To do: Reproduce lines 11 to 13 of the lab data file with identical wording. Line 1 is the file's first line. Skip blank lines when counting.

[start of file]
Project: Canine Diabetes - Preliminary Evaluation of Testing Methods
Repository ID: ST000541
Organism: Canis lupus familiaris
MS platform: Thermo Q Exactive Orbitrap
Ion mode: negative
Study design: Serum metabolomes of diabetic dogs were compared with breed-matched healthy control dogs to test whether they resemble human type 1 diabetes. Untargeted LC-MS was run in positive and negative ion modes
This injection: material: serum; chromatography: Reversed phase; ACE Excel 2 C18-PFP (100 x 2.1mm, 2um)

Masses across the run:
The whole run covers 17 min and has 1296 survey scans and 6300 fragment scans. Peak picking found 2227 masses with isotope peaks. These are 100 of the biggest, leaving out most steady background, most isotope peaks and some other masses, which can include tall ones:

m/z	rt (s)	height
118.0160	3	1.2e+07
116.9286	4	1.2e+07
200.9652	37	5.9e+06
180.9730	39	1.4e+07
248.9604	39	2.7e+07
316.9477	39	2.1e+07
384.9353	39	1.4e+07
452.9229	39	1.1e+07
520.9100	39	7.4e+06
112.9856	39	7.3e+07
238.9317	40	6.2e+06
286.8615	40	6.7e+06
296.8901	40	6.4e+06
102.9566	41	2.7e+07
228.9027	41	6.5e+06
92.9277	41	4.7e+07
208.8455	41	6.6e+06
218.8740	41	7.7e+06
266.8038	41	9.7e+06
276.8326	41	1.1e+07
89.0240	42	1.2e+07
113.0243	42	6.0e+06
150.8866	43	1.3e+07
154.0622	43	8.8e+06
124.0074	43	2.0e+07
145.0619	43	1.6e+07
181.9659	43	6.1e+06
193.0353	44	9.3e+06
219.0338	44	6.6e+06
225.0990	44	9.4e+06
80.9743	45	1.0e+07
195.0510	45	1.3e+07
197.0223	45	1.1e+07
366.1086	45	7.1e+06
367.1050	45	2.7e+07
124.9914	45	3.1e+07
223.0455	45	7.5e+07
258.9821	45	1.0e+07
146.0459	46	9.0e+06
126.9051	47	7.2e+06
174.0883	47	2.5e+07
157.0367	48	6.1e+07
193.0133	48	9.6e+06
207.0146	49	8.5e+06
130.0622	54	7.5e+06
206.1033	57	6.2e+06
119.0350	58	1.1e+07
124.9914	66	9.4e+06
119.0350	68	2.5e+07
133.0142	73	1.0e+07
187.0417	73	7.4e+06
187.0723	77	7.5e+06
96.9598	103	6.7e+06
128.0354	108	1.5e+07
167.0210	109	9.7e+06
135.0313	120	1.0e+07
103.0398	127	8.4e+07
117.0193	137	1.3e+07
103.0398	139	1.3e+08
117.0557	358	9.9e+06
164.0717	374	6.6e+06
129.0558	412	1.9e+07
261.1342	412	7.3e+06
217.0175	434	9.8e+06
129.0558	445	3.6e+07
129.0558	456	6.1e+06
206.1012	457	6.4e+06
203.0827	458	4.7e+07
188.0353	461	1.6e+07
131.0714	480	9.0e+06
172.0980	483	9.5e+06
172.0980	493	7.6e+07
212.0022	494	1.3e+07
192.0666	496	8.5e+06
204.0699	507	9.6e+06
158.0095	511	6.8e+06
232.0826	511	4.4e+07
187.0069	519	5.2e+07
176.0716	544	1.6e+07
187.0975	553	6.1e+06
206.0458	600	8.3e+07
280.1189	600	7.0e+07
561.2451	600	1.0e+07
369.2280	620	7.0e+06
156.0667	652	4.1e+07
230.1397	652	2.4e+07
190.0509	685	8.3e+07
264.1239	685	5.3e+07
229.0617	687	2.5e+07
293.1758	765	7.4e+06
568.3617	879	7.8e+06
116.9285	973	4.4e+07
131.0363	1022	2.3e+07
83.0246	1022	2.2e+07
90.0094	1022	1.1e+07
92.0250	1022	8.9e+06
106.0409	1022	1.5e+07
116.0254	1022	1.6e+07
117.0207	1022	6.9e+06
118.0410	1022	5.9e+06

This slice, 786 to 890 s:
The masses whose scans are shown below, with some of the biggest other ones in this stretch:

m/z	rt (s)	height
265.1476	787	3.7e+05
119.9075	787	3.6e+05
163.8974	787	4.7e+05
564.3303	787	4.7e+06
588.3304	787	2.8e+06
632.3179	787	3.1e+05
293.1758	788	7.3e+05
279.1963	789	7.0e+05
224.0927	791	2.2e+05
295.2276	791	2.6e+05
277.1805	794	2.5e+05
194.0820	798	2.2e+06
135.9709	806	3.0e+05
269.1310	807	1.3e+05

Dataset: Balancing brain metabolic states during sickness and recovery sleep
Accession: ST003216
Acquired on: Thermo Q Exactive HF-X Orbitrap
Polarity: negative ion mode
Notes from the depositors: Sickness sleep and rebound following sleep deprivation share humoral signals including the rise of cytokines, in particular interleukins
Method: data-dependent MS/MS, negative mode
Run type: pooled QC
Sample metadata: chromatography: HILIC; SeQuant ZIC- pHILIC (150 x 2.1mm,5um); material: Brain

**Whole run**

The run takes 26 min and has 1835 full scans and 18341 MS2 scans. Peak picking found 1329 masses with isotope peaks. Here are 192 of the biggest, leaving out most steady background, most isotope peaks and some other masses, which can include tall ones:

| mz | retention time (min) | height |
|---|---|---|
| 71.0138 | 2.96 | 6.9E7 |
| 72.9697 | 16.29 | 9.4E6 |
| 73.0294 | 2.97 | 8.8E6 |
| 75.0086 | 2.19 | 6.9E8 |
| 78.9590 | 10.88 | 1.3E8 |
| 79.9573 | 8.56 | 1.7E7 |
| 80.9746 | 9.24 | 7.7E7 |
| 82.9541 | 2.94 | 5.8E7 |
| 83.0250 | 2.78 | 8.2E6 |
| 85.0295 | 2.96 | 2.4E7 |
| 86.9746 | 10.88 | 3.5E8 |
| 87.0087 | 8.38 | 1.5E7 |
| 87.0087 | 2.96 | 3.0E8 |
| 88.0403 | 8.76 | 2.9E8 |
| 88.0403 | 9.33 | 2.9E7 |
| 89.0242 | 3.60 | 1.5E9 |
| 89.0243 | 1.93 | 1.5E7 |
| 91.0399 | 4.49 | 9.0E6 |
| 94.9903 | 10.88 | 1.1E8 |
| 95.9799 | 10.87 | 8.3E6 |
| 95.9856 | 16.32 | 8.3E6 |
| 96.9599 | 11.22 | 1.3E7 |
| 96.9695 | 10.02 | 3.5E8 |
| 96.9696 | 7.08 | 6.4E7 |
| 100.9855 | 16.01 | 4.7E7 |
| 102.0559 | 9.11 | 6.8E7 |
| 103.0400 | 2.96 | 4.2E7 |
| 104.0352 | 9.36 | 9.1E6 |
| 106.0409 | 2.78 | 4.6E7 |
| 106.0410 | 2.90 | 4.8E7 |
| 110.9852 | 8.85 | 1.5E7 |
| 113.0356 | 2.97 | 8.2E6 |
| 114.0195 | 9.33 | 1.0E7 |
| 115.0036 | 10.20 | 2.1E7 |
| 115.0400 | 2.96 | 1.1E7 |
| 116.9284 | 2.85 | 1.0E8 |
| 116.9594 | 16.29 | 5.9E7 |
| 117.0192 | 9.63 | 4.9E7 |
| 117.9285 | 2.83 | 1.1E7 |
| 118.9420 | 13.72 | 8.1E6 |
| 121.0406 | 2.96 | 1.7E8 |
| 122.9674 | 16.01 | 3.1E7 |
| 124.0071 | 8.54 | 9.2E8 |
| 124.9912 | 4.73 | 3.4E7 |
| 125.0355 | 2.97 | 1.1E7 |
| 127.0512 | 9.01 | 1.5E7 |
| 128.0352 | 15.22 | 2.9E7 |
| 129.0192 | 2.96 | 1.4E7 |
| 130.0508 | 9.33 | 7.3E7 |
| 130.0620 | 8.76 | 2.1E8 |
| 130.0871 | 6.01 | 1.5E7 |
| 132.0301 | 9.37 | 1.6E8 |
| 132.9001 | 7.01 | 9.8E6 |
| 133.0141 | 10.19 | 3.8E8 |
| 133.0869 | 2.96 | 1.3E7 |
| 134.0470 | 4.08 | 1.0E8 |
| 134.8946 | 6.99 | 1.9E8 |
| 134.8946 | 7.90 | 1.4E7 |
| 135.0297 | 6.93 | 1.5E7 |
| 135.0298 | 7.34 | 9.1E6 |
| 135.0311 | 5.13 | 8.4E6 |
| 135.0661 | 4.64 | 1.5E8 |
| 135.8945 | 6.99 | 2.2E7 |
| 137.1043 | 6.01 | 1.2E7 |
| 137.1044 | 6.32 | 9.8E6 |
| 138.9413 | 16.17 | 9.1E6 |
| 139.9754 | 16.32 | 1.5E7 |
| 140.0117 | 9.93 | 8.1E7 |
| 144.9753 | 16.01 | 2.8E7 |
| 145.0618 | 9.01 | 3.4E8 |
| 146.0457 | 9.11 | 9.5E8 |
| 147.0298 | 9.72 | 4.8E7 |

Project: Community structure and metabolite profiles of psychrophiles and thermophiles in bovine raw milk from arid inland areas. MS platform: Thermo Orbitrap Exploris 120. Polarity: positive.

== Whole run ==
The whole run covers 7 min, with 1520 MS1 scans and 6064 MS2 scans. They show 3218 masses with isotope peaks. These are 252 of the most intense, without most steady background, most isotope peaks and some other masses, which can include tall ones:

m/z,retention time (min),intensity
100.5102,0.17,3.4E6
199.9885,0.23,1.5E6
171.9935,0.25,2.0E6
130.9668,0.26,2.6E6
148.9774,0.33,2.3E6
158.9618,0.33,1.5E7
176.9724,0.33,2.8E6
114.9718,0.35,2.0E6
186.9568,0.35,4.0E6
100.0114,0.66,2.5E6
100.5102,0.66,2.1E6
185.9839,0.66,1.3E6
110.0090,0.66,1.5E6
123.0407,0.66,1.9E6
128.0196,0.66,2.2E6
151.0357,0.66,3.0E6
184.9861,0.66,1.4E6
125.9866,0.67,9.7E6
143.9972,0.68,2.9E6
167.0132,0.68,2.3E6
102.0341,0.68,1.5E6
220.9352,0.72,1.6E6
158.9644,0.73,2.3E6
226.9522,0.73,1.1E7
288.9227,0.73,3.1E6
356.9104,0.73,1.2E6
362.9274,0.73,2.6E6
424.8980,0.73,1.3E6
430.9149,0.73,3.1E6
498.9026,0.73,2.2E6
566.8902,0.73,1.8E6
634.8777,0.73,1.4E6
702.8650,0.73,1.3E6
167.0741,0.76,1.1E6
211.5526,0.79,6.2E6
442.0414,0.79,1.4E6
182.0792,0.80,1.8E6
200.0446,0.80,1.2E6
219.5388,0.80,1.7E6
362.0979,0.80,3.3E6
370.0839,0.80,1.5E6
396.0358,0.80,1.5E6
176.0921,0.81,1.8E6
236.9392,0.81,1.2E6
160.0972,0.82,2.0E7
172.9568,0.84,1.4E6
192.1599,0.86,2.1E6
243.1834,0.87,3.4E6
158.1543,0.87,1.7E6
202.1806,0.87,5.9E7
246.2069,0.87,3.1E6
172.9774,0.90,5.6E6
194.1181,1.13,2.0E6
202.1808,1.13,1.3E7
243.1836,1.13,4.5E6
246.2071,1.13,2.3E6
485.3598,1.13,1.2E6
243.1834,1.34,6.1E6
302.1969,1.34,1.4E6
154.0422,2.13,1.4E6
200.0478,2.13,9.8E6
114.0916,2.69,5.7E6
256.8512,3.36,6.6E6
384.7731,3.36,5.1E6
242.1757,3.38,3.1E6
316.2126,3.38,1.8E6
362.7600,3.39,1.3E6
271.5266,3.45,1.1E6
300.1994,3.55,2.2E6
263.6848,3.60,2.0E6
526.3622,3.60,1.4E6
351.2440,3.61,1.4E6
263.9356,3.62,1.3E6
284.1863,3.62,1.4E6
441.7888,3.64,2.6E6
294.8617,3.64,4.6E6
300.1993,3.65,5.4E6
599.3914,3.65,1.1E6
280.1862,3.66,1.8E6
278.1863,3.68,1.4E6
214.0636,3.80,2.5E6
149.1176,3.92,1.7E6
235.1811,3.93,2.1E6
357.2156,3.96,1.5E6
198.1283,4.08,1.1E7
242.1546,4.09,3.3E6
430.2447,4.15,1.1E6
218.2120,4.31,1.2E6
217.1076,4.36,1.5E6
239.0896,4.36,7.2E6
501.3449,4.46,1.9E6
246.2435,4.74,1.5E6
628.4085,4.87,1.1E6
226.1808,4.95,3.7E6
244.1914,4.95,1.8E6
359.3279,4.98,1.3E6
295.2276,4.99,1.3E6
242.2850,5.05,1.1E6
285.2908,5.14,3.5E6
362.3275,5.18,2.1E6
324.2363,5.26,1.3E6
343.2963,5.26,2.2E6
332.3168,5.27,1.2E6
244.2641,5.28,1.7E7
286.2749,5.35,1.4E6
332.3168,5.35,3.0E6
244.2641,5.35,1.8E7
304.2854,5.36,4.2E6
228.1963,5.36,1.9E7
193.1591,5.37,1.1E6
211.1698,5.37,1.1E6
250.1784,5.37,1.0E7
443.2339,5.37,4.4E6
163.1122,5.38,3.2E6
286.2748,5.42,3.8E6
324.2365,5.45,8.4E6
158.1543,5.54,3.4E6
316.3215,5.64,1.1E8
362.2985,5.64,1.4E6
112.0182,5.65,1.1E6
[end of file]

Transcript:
118.0160	3	1.2e+07
116.9286	4	1.2e+07
200.9652	37	5.9e+06